A harmful piece of malware that has long been affecting Android smartphone users in China and Russia is apparently now targeting customers in western Europe and North America.
Detected by the security firm Kaspersky Lab, the Trojan has been found hiding inside pirated versions of SuiConFo, a legitimate Android app that monitors SMS and data usage.
SuiConFo is in the official Android Market, and was released by a French Android app developer using the name "Alou." By contrast, the pirated version has been found only on file-sharing websites.
SecurityNewsDaily spoke with Alou, who assured that his app, purchased from the Android Market, is "absolutely not malicious. It doesn't send SMS, it doesn't share your data, and its only purpose is to help people track their plan in real time."
"It is safe to get my app from the Market, which is a trusted source. And since it's a paid app, it should be the only way to get it," Alou said. "People downloading my app on Direct Download Links (DDL) websites like Mediafire cannot trust what they get."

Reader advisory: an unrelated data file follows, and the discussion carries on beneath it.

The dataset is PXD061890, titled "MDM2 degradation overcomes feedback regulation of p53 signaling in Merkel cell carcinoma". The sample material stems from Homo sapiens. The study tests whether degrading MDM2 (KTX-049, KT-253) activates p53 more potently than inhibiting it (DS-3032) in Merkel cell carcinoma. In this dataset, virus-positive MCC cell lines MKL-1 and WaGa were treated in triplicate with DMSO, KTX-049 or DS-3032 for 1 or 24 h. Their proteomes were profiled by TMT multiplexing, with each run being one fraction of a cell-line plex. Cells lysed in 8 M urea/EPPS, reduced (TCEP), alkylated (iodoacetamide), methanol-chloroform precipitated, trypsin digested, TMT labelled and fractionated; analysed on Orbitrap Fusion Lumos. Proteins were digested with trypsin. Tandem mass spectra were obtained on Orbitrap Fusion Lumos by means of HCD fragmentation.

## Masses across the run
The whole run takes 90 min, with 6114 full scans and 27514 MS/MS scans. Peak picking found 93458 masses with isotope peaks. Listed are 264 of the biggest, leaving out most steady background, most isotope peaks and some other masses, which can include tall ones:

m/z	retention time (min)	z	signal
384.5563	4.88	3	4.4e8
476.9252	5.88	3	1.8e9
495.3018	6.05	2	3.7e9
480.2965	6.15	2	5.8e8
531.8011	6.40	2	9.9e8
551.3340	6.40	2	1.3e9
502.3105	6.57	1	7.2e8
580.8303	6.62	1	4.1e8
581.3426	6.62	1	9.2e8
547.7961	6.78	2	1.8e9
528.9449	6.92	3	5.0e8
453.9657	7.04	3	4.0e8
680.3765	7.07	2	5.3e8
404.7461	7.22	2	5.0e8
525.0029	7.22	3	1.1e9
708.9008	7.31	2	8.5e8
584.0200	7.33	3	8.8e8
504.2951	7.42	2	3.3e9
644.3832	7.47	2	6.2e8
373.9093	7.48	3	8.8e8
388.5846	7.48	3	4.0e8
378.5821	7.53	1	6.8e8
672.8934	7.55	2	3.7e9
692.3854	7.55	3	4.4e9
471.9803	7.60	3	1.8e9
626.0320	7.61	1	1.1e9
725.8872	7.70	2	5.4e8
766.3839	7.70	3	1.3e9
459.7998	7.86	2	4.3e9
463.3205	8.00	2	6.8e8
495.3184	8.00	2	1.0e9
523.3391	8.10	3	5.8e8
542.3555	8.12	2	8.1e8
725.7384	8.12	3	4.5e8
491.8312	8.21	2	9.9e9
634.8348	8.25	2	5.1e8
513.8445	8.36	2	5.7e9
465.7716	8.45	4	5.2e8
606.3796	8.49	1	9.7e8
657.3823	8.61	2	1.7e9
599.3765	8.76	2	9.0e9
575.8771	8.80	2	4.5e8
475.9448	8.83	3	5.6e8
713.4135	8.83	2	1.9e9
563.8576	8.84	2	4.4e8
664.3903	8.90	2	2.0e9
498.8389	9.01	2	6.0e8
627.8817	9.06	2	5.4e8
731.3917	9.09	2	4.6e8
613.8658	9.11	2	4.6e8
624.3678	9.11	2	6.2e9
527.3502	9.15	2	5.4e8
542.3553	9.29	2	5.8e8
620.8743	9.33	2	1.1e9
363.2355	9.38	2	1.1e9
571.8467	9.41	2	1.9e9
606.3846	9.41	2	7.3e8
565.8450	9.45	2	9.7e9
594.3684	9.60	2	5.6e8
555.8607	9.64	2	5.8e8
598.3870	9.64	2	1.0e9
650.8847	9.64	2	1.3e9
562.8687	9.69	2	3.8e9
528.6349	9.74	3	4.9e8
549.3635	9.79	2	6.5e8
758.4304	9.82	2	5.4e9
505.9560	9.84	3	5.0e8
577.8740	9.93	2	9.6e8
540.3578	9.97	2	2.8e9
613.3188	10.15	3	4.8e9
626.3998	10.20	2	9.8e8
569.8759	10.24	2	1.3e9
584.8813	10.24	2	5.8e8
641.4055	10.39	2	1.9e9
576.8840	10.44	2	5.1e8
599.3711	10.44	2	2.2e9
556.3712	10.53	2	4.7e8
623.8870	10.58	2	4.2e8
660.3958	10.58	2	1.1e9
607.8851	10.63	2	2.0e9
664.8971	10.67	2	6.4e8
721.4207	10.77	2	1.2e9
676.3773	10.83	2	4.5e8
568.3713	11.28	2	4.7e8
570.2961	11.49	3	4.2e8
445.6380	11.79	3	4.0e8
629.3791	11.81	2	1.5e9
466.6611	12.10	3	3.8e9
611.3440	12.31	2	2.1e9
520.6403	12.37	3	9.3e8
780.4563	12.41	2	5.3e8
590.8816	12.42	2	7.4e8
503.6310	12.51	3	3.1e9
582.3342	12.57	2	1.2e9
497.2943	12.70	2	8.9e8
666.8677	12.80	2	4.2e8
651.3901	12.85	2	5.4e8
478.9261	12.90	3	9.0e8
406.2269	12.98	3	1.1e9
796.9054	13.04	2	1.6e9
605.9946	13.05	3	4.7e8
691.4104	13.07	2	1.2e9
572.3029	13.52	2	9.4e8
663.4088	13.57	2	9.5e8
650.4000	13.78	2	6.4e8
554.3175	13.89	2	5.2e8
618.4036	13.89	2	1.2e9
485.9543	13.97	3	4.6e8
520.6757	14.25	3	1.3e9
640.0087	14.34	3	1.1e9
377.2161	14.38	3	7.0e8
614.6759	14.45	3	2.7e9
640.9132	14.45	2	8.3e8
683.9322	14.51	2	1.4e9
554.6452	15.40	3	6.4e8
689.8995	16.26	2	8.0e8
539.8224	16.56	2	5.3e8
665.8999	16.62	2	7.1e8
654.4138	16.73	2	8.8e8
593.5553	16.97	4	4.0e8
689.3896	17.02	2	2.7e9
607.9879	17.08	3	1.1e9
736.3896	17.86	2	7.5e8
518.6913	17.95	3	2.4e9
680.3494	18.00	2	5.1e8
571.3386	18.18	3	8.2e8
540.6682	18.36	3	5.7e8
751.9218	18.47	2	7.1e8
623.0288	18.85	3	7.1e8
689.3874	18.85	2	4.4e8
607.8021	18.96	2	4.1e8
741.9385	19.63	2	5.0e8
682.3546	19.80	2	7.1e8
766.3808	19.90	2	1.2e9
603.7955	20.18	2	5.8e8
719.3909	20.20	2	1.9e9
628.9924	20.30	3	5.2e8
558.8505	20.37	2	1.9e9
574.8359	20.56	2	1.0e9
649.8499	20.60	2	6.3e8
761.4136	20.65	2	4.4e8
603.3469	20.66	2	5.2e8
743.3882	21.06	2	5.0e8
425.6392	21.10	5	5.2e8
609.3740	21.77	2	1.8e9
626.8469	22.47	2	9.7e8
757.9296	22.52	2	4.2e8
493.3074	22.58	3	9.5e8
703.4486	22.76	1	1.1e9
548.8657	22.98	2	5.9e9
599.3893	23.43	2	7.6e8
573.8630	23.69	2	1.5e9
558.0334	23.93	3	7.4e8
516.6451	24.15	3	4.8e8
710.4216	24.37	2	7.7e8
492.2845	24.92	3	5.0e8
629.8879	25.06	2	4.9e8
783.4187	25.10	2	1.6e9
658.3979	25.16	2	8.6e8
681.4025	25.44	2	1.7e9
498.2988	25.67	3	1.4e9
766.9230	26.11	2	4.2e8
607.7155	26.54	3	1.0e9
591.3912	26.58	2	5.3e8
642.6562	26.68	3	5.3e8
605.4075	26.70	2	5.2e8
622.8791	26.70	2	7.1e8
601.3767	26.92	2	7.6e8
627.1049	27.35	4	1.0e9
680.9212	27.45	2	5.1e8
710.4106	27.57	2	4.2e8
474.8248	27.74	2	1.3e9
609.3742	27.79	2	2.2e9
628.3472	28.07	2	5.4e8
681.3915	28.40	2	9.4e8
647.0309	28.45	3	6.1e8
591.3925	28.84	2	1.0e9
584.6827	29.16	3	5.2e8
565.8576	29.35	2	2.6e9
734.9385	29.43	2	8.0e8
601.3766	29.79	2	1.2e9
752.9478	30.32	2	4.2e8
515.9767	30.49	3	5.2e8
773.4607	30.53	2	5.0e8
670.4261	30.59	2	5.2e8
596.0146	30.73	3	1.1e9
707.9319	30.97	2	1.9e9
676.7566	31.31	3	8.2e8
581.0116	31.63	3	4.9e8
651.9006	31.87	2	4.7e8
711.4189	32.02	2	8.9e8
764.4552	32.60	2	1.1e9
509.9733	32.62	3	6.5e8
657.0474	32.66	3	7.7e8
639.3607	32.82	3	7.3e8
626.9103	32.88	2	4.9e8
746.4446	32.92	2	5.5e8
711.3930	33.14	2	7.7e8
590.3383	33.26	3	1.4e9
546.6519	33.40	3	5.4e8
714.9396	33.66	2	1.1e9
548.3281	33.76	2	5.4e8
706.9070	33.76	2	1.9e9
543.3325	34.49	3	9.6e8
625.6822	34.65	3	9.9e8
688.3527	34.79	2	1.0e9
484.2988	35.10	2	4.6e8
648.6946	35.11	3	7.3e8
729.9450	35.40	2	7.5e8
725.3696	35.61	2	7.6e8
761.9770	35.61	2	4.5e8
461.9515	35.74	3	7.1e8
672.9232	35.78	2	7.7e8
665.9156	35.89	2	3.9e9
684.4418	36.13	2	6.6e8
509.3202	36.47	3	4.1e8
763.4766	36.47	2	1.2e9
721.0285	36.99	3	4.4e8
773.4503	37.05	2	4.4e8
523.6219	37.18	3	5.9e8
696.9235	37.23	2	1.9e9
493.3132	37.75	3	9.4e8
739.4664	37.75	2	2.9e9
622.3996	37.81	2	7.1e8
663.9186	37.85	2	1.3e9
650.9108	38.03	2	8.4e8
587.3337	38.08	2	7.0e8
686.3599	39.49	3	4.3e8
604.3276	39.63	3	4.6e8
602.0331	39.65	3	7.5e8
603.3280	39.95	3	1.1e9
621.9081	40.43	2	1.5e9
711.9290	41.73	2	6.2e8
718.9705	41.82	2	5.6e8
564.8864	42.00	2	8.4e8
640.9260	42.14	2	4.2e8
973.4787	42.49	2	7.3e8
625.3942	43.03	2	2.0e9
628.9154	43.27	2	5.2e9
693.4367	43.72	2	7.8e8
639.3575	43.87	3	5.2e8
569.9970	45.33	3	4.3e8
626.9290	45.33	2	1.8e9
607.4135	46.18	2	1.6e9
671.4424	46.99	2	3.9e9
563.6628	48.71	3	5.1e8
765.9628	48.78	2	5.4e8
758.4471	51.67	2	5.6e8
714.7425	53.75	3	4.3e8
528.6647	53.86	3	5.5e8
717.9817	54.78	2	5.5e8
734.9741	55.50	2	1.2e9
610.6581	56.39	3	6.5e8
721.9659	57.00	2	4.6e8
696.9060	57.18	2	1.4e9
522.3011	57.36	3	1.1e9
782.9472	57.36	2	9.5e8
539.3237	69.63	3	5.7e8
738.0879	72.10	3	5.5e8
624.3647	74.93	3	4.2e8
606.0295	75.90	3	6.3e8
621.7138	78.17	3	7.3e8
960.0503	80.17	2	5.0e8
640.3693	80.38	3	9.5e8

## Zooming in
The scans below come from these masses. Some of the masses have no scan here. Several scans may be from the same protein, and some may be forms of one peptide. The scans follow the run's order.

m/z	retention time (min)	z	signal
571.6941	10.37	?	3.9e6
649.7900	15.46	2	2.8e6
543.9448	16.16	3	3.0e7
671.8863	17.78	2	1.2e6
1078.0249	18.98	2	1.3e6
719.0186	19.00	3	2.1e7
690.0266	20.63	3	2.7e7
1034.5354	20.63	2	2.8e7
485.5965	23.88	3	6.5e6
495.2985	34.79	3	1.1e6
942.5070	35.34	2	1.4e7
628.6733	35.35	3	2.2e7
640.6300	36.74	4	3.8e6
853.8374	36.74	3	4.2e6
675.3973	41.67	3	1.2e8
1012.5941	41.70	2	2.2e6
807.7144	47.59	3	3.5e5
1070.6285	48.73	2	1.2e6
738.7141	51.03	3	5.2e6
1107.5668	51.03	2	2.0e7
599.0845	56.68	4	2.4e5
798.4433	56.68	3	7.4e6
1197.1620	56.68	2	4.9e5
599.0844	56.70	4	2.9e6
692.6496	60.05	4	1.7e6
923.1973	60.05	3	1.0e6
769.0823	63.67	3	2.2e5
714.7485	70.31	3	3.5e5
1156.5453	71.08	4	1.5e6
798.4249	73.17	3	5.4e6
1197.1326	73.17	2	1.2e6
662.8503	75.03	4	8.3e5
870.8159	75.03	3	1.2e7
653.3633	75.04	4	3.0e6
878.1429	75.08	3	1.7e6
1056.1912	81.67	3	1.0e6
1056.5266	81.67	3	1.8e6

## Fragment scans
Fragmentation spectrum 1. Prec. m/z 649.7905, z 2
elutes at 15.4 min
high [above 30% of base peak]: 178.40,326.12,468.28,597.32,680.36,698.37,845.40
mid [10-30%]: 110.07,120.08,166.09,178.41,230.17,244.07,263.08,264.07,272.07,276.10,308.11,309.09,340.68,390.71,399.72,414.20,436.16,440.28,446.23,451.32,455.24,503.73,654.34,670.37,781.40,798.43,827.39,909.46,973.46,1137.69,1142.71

Alou added that SuiConFo has a 4.2 star rating on the Android Market, and has received "no complaints about any premium SMS being sent by it."
Kaspersky Lab identified the sneaky Trojan embedded inside the phony version of SuiConFo as Trojan-SMS.Android.OS.Foncy, and said once its installed, Foncy begins a covert hijacking campaign that can wreak havoc on affected Android phones.
Researcher Denis Maslennikov wrote on Kaspersky Lab's Securelist blog that the Foncy Trojan sends four premium-rate text messages to numbers in France, Belgium, Switzerland, Luxembourg, Canada, Germany, Spain and the U.K.
As it sends these expensive texts without the phone owner's knowledge, and runs up the victim's cellphone bill in the process, Foncy also rigs Android phones to receive text messages, which it blocks the user from seeing.
"Yes, these SMS Trojans don't target either Russian or Chinese smartphone users," Maslennikov wrote, noting a significant shift in malicious Android apps, which have been a threat to users in these countries but are not often seen targeting Android customers in the West.
Shifting their bull's-eye to wealthier countries is a natural progression on the part of cybercriminals, and will likely continue, Maslennikov wrote, as Android smartphones continue to dominate the mobile market.
"Unfortunately, today SMS Trojans are one of the easiest ways for cybercriminals to make easy money fast," he wrote. "Malicious use of premium-rate SMS services is spreading around the world, and I'm pretty sure it's not going to stop any time soon."